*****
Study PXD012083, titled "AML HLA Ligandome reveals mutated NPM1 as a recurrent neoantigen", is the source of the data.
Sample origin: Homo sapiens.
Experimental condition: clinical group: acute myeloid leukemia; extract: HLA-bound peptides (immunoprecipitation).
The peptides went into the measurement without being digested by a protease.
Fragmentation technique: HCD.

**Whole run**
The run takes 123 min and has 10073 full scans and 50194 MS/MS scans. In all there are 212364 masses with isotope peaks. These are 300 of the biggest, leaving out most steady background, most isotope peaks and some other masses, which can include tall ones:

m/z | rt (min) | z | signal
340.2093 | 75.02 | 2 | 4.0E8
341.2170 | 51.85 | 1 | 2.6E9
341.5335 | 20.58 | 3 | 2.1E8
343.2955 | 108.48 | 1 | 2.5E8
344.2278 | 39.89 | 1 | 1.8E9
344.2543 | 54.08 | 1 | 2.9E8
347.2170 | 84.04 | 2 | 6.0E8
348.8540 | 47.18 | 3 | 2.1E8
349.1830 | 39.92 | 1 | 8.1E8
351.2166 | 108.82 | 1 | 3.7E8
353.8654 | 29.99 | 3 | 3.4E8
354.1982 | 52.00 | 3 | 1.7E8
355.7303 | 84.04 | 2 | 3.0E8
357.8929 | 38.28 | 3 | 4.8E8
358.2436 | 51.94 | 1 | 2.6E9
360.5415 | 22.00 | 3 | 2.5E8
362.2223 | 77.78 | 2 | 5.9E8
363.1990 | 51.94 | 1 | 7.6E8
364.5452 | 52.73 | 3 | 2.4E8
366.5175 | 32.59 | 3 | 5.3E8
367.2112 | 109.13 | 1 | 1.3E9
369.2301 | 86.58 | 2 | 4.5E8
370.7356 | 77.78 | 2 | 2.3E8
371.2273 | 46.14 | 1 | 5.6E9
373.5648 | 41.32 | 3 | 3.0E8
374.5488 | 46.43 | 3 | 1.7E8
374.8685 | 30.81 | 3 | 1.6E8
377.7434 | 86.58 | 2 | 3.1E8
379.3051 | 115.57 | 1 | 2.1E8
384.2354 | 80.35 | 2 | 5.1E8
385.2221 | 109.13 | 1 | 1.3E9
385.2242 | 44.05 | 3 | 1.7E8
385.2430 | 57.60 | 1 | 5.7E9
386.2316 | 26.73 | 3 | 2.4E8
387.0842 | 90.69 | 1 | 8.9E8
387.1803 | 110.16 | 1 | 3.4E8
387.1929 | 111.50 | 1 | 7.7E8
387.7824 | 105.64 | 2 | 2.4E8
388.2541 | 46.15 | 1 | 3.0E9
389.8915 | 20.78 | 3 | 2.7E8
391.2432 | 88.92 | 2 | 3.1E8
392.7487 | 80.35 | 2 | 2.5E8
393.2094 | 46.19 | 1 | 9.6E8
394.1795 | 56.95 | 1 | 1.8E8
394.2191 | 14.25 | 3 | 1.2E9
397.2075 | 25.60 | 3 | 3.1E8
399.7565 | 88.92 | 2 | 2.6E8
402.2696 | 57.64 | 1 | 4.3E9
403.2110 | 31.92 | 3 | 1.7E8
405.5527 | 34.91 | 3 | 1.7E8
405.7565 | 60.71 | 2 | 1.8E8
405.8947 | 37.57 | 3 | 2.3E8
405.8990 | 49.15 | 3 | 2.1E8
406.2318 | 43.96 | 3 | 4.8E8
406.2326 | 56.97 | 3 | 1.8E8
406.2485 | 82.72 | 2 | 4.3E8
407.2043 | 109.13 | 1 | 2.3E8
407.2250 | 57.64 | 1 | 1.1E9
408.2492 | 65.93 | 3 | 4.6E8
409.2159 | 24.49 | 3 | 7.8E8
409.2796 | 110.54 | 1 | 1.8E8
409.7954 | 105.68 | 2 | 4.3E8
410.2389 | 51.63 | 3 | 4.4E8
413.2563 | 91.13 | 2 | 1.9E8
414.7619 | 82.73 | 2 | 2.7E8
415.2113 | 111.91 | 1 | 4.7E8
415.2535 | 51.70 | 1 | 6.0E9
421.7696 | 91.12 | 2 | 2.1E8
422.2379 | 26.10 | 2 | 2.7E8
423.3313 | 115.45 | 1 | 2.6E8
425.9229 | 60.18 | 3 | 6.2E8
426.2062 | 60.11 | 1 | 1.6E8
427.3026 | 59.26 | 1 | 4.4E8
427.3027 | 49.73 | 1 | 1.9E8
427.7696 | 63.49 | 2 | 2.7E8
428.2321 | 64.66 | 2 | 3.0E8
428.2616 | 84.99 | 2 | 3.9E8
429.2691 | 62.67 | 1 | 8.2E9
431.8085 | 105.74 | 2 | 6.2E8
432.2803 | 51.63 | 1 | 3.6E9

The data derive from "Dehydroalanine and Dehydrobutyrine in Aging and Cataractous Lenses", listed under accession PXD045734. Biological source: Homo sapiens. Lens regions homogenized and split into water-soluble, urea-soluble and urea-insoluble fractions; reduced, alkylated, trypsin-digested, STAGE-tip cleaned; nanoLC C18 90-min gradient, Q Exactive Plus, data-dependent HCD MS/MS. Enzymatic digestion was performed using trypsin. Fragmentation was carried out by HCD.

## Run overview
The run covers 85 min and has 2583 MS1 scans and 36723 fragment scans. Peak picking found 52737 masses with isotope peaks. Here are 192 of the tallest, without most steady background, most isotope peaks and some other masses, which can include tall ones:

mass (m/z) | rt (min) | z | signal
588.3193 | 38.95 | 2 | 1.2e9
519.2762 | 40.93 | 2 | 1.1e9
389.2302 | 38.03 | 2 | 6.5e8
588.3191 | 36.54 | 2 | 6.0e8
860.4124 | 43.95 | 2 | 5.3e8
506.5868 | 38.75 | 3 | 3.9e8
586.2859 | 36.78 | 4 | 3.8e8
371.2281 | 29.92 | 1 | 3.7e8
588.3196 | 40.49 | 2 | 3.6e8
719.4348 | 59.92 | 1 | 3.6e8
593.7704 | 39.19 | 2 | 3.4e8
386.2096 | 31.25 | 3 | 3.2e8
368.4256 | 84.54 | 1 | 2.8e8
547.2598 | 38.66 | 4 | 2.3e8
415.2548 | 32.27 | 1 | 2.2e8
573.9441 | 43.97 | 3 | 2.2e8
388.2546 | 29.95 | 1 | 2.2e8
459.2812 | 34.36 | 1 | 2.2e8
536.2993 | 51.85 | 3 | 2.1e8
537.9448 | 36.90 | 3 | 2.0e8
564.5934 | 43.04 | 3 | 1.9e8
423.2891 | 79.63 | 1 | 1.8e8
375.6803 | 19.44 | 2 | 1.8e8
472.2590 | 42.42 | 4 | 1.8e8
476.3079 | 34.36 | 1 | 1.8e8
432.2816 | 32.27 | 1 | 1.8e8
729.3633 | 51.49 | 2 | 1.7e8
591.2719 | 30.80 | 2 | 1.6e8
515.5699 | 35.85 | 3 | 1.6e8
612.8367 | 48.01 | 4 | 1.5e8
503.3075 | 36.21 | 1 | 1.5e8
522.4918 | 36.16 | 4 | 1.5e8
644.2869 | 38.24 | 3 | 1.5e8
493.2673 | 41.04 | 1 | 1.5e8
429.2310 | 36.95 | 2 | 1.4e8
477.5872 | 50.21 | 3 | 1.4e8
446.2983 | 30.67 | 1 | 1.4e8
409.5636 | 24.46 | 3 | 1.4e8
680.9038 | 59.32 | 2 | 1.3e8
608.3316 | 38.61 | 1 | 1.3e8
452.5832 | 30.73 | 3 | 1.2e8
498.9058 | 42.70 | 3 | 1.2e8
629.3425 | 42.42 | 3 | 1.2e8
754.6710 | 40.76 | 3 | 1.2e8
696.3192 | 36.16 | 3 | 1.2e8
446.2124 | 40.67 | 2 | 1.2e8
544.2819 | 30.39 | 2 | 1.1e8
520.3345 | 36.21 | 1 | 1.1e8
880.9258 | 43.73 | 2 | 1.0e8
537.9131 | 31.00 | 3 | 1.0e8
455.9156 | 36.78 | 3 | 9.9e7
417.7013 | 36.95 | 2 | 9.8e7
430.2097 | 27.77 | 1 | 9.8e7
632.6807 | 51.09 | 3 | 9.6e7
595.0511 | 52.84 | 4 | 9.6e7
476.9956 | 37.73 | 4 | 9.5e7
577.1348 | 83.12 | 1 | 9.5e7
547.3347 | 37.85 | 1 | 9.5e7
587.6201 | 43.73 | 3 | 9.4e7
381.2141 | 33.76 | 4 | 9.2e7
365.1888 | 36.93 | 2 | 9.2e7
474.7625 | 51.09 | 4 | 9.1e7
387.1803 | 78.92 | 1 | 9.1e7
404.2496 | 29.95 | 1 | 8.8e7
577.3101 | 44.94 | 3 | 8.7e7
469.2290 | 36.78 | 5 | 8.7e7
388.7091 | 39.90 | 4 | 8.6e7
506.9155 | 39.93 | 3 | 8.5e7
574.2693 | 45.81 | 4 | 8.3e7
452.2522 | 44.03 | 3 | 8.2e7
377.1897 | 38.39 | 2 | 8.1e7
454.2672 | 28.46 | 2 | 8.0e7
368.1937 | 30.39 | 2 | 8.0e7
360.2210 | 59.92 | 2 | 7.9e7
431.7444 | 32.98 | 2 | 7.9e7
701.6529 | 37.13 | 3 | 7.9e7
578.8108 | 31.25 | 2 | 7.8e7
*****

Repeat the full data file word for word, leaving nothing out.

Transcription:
Study PXD012083, titled "AML HLA Ligandome reveals mutated NPM1 as a recurrent neoantigen", is the source of the data.
Sample origin: Homo sapiens.
Experimental condition: clinical group: acute myeloid leukemia; extract: HLA-bound peptides (immunoprecipitation).
The peptides went into the measurement without being digested by a protease.
Fragmentation technique: HCD.

**Whole run**
The run takes 123 min and has 10073 full scans and 50194 MS/MS scans. In all there are 212364 masses with isotope peaks. These are 300 of the biggest, leaving out most steady background, most isotope peaks and some other masses, which can include tall ones:

m/z | rt (min) | z | signal
340.2093 | 75.02 | 2 | 4.0E8
341.2170 | 51.85 | 1 | 2.6E9
341.5335 | 20.58 | 3 | 2.1E8
343.2955 | 108.48 | 1 | 2.5E8
344.2278 | 39.89 | 1 | 1.8E9
344.2543 | 54.08 | 1 | 2.9E8
347.2170 | 84.04 | 2 | 6.0E8
348.8540 | 47.18 | 3 | 2.1E8
349.1830 | 39.92 | 1 | 8.1E8
351.2166 | 108.82 | 1 | 3.7E8
353.8654 | 29.99 | 3 | 3.4E8
354.1982 | 52.00 | 3 | 1.7E8
355.7303 | 84.04 | 2 | 3.0E8
357.8929 | 38.28 | 3 | 4.8E8
358.2436 | 51.94 | 1 | 2.6E9
360.5415 | 22.00 | 3 | 2.5E8
362.2223 | 77.78 | 2 | 5.9E8
363.1990 | 51.94 | 1 | 7.6E8
364.5452 | 52.73 | 3 | 2.4E8
366.5175 | 32.59 | 3 | 5.3E8
367.2112 | 109.13 | 1 | 1.3E9
369.2301 | 86.58 | 2 | 4.5E8
370.7356 | 77.78 | 2 | 2.3E8
371.2273 | 46.14 | 1 | 5.6E9
373.5648 | 41.32 | 3 | 3.0E8
374.5488 | 46.43 | 3 | 1.7E8
374.8685 | 30.81 | 3 | 1.6E8
377.7434 | 86.58 | 2 | 3.1E8
379.3051 | 115.57 | 1 | 2.1E8
384.2354 | 80.35 | 2 | 5.1E8
385.2221 | 109.13 | 1 | 1.3E9
385.2242 | 44.05 | 3 | 1.7E8
385.2430 | 57.60 | 1 | 5.7E9
386.2316 | 26.73 | 3 | 2.4E8
387.0842 | 90.69 | 1 | 8.9E8
387.1803 | 110.16 | 1 | 3.4E8
387.1929 | 111.50 | 1 | 7.7E8
387.7824 | 105.64 | 2 | 2.4E8
388.2541 | 46.15 | 1 | 3.0E9
389.8915 | 20.78 | 3 | 2.7E8
391.2432 | 88.92 | 2 | 3.1E8
392.7487 | 80.35 | 2 | 2.5E8
393.2094 | 46.19 | 1 | 9.6E8
394.1795 | 56.95 | 1 | 1.8E8
394.2191 | 14.25 | 3 | 1.2E9
397.2075 | 25.60 | 3 | 3.1E8
399.7565 | 88.92 | 2 | 2.6E8
402.2696 | 57.64 | 1 | 4.3E9
403.2110 | 31.92 | 3 | 1.7E8
405.5527 | 34.91 | 3 | 1.7E8
405.7565 | 60.71 | 2 | 1.8E8
405.8947 | 37.57 | 3 | 2.3E8
405.8990 | 49.15 | 3 | 2.1E8
406.2318 | 43.96 | 3 | 4.8E8
406.2326 | 56.97 | 3 | 1.8E8
406.2485 | 82.72 | 2 | 4.3E8
407.2043 | 109.13 | 1 | 2.3E8
407.2250 | 57.64 | 1 | 1.1E9
408.2492 | 65.93 | 3 | 4.6E8
409.2159 | 24.49 | 3 | 7.8E8
409.2796 | 110.54 | 1 | 1.8E8
409.7954 | 105.68 | 2 | 4.3E8
410.2389 | 51.63 | 3 | 4.4E8
413.2563 | 91.13 | 2 | 1.9E8
414.7619 | 82.73 | 2 | 2.7E8
415.2113 | 111.91 | 1 | 4.7E8
415.2535 | 51.70 | 1 | 6.0E9
421.7696 | 91.12 | 2 | 2.1E8
422.2379 | 26.10 | 2 | 2.7E8
423.3313 | 115.45 | 1 | 2.6E8
425.9229 | 60.18 | 3 | 6.2E8
426.2062 | 60.11 | 1 | 1.6E8
427.3026 | 59.26 | 1 | 4.4E8
427.3027 | 49.73 | 1 | 1.9E8
427.7696 | 63.49 | 2 | 2.7E8
428.2321 | 64.66 | 2 | 3.0E8
428.2616 | 84.99 | 2 | 3.9E8
429.2691 | 62.67 | 1 | 8.2E9
431.8085 | 105.74 | 2 | 6.2E8
432.2803 | 51.63 | 1 | 3.6E9

The data derive from "Dehydroalanine and Dehydrobutyrine in Aging and Cataractous Lenses", listed under accession PXD045734. Biological source: Homo sapiens. Lens regions homogenized and split into water-soluble, urea-soluble and urea-insoluble fractions; reduced, alkylated, trypsin-digested, STAGE-tip cleaned; nanoLC C18 90-min gradient, Q Exactive Plus, data-dependent HCD MS/MS. Enzymatic digestion was performed using trypsin. Fragmentation was carried out by HCD.

## Run overview
The run covers 85 min and has 2583 MS1 scans and 36723 fragment scans. Peak picking found 52737 masses with isotope peaks. Here are 192 of the tallest, without most steady background, most isotope peaks and some other masses, which can include tall ones:

mass (m/z) | rt (min) | z | signal
588.3193 | 38.95 | 2 | 1.2e9
519.2762 | 40.93 | 2 | 1.1e9
389.2302 | 38.03 | 2 | 6.5e8
588.3191 | 36.54 | 2 | 6.0e8
860.4124 | 43.95 | 2 | 5.3e8
506.5868 | 38.75 | 3 | 3.9e8
586.2859 | 36.78 | 4 | 3.8e8
371.2281 | 29.92 | 1 | 3.7e8
588.3196 | 40.49 | 2 | 3.6e8
719.4348 | 59.92 | 1 | 3.6e8
593.7704 | 39.19 | 2 | 3.4e8
386.2096 | 31.25 | 3 | 3.2e8
368.4256 | 84.54 | 1 | 2.8e8
547.2598 | 38.66 | 4 | 2.3e8
415.2548 | 32.27 | 1 | 2.2e8
573.9441 | 43.97 | 3 | 2.2e8
388.2546 | 29.95 | 1 | 2.2e8
459.2812 | 34.36 | 1 | 2.2e8
536.2993 | 51.85 | 3 | 2.1e8
537.9448 | 36.90 | 3 | 2.0e8
564.5934 | 43.04 | 3 | 1.9e8
423.2891 | 79.63 | 1 | 1.8e8
375.6803 | 19.44 | 2 | 1.8e8
472.2590 | 42.42 | 4 | 1.8e8
476.3079 | 34.36 | 1 | 1.8e8
432.2816 | 32.27 | 1 | 1.8e8
729.3633 | 51.49 | 2 | 1.7e8
591.2719 | 30.80 | 2 | 1.6e8
515.5699 | 35.85 | 3 | 1.6e8
612.8367 | 48.01 | 4 | 1.5e8
503.3075 | 36.21 | 1 | 1.5e8
522.4918 | 36.16 | 4 | 1.5e8
644.2869 | 38.24 | 3 | 1.5e8
493.2673 | 41.04 | 1 | 1.5e8
429.2310 | 36.95 | 2 | 1.4e8
477.5872 | 50.21 | 3 | 1.4e8
446.2983 | 30.67 | 1 | 1.4e8
409.5636 | 24.46 | 3 | 1.4e8
680.9038 | 59.32 | 2 | 1.3e8
608.3316 | 38.61 | 1 | 1.3e8
452.5832 | 30.73 | 3 | 1.2e8
498.9058 | 42.70 | 3 | 1.2e8
629.3425 | 42.42 | 3 | 1.2e8
754.6710 | 40.76 | 3 | 1.2e8
696.3192 | 36.16 | 3 | 1.2e8
446.2124 | 40.67 | 2 | 1.2e8
544.2819 | 30.39 | 2 | 1.1e8
520.3345 | 36.21 | 1 | 1.1e8
880.9258 | 43.73 | 2 | 1.0e8
537.9131 | 31.00 | 3 | 1.0e8
455.9156 | 36.78 | 3 | 9.9e7
417.7013 | 36.95 | 2 | 9.8e7
430.2097 | 27.77 | 1 | 9.8e7
632.6807 | 51.09 | 3 | 9.6e7
595.0511 | 52.84 | 4 | 9.6e7
476.9956 | 37.73 | 4 | 9.5e7
577.1348 | 83.12 | 1 | 9.5e7
547.3347 | 37.85 | 1 | 9.5e7
587.6201 | 43.73 | 3 | 9.4e7
381.2141 | 33.76 | 4 | 9.2e7
365.1888 | 36.93 | 2 | 9.2e7
474.7625 | 51.09 | 4 | 9.1e7
387.1803 | 78.92 | 1 | 9.1e7
404.2496 | 29.95 | 1 | 8.8e7
577.3101 | 44.94 | 3 | 8.7e7
469.2290 | 36.78 | 5 | 8.7e7
388.7091 | 39.90 | 4 | 8.6e7
506.9155 | 39.93 | 3 | 8.5e7
574.2693 | 45.81 | 4 | 8.3e7
452.2522 | 44.03 | 3 | 8.2e7
377.1897 | 38.39 | 2 | 8.1e7
454.2672 | 28.46 | 2 | 8.0e7
368.1937 | 30.39 | 2 | 8.0e7
360.2210 | 59.92 | 2 | 7.9e7
431.7444 | 32.98 | 2 | 7.9e7
701.6529 | 37.13 | 3 | 7.9e7
578.8108 | 31.25 | 2 | 7.8e7